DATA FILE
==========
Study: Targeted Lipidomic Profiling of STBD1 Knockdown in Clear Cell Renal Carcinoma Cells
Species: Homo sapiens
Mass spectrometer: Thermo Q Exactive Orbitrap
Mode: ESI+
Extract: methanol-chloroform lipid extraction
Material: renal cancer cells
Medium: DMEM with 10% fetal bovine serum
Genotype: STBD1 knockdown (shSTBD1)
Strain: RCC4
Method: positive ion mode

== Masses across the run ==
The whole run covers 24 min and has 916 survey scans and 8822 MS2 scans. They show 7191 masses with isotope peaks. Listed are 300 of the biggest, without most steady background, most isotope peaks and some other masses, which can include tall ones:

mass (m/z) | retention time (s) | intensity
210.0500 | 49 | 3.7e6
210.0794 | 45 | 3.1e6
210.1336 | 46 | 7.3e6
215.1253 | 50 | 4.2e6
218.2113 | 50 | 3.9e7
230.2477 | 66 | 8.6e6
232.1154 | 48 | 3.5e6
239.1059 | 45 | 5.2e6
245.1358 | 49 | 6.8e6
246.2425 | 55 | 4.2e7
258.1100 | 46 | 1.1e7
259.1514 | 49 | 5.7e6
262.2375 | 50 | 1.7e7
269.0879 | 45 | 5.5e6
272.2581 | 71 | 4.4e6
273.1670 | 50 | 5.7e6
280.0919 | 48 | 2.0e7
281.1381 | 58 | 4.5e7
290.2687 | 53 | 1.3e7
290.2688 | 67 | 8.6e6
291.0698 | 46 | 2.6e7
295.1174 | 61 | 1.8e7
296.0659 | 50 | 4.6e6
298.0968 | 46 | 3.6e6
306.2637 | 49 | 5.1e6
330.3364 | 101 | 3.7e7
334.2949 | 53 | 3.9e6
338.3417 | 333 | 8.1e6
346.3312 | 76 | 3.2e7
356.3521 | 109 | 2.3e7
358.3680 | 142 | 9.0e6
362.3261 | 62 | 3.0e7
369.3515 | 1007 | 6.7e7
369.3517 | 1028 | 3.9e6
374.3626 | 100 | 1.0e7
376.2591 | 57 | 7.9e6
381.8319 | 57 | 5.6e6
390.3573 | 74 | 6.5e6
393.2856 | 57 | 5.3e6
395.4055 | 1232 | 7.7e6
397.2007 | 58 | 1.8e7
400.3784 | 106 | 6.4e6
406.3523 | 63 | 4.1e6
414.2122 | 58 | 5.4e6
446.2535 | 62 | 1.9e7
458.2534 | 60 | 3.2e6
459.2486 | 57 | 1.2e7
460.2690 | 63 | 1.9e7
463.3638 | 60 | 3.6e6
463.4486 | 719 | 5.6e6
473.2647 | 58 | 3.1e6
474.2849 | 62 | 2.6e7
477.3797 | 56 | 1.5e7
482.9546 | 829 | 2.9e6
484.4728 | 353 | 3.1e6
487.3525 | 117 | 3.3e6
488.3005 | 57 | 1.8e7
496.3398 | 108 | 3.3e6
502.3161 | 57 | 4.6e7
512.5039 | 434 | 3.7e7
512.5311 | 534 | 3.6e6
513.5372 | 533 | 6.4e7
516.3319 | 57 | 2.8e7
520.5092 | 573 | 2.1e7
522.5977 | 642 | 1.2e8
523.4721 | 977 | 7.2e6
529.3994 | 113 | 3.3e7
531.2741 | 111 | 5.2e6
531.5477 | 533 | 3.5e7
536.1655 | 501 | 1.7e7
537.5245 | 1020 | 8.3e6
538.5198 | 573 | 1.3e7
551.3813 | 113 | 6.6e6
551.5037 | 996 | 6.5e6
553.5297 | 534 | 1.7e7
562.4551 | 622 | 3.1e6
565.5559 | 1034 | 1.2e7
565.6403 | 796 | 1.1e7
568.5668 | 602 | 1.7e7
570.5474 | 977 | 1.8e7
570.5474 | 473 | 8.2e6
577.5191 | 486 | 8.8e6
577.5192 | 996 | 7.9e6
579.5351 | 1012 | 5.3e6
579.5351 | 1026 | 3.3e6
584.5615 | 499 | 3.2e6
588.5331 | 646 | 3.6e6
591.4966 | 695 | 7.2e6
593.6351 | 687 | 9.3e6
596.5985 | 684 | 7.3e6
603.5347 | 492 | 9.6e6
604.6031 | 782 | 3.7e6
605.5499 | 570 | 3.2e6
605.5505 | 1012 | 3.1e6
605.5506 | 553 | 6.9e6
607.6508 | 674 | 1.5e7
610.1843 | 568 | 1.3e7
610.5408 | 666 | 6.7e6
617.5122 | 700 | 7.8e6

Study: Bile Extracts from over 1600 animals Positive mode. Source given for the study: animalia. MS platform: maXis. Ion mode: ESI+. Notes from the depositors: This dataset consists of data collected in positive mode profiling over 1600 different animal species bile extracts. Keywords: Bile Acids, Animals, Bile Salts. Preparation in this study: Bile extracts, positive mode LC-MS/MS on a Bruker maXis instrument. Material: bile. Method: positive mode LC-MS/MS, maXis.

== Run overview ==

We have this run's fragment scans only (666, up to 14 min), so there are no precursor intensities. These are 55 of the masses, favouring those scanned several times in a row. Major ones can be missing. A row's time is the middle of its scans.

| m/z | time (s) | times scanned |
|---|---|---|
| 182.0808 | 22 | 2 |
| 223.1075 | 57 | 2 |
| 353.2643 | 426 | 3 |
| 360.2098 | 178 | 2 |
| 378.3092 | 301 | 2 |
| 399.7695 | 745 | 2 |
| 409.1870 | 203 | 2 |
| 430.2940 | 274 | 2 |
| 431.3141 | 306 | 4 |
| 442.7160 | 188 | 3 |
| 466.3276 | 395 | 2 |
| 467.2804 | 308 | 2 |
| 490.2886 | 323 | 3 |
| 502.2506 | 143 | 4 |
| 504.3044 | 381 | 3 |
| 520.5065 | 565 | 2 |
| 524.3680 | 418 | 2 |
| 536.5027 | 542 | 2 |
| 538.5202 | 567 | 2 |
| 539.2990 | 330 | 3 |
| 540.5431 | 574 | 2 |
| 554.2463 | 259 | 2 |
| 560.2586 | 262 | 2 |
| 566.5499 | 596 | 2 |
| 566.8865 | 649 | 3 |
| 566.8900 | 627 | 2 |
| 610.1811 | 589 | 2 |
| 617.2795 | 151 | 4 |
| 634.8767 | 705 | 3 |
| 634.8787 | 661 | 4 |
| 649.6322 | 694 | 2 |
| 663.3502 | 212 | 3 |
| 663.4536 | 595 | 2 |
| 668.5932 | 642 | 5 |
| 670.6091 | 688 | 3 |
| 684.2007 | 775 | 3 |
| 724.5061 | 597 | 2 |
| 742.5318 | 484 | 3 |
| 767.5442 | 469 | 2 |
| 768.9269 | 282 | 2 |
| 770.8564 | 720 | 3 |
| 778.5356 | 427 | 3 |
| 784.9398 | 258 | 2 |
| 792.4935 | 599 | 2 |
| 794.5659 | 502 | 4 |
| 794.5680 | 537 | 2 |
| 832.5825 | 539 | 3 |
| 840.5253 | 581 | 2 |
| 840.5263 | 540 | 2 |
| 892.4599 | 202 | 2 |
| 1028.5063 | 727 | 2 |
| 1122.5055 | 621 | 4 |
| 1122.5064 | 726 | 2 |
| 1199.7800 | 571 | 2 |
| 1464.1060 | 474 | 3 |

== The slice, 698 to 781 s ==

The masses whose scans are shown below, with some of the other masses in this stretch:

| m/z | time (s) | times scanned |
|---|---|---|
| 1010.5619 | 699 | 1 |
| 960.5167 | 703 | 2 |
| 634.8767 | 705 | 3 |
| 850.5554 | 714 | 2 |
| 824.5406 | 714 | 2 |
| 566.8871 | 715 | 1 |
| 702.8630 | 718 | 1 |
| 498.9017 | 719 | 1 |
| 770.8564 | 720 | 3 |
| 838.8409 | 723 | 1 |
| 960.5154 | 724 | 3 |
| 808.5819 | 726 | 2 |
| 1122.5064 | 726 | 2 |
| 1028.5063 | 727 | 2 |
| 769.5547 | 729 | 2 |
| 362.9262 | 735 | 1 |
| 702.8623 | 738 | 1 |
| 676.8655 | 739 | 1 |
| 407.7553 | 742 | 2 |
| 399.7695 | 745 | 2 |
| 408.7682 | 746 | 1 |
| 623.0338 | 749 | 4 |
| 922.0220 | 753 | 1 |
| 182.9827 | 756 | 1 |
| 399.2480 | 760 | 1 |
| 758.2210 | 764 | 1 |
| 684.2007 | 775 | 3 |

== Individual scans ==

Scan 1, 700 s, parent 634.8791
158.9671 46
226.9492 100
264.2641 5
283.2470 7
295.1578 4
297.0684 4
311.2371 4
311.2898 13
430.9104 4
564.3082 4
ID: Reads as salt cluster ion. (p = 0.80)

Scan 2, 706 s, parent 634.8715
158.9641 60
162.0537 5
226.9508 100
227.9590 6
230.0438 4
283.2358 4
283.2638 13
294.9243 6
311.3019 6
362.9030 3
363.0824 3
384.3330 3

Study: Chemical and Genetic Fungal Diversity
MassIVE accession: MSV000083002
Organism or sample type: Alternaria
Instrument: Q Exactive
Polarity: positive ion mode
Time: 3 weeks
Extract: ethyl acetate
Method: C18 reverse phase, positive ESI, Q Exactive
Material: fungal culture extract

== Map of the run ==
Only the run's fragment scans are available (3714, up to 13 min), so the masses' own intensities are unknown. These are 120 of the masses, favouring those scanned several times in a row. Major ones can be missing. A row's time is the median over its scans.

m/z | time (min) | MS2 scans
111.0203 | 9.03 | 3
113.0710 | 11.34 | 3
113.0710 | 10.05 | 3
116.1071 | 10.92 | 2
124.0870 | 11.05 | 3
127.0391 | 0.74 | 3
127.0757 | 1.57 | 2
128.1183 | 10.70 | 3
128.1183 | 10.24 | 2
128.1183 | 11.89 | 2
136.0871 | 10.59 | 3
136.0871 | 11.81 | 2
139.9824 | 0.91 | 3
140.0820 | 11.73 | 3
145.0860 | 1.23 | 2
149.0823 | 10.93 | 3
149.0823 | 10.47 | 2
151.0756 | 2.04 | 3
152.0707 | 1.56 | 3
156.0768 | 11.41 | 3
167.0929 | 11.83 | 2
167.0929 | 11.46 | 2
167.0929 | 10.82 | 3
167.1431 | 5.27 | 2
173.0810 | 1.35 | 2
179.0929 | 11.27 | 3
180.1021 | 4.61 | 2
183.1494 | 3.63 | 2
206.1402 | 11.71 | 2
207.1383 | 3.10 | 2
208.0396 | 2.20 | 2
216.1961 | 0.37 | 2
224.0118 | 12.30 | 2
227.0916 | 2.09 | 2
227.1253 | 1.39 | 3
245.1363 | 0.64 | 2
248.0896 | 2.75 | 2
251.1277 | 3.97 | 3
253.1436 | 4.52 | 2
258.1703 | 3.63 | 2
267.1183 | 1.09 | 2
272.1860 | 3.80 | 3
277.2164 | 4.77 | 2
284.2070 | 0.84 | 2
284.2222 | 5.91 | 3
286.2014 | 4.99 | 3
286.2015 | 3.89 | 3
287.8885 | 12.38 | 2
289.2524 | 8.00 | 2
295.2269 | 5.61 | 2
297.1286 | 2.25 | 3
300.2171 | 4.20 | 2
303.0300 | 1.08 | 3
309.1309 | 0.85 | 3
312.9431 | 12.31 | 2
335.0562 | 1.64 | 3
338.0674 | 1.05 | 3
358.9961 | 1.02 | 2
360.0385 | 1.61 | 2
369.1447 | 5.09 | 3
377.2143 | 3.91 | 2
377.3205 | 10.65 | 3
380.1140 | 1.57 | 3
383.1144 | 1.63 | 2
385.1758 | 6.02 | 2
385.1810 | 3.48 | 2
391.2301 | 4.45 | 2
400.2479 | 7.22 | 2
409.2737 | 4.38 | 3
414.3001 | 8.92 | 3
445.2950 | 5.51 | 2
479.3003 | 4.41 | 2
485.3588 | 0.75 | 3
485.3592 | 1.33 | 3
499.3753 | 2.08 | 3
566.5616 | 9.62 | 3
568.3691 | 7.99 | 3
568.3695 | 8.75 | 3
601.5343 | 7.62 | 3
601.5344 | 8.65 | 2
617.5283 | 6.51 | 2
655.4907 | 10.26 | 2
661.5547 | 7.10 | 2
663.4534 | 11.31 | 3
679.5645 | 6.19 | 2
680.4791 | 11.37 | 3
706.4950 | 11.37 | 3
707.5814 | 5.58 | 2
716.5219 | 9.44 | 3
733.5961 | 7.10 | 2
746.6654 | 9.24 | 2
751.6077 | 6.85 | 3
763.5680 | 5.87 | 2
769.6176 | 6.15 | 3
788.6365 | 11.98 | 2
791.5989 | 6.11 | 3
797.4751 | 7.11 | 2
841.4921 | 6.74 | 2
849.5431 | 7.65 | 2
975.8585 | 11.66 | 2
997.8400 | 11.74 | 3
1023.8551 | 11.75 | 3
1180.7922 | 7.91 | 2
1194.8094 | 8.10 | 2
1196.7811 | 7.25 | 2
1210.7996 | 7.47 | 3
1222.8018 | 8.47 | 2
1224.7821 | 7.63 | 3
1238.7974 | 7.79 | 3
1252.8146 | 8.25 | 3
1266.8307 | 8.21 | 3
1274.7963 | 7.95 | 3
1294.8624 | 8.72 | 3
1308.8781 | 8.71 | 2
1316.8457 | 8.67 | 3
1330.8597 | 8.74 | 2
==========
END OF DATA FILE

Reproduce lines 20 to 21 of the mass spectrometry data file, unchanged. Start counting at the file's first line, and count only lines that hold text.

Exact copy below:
232.1154 | 48 | 3.5e6
239.1059 | 45 | 5.2e6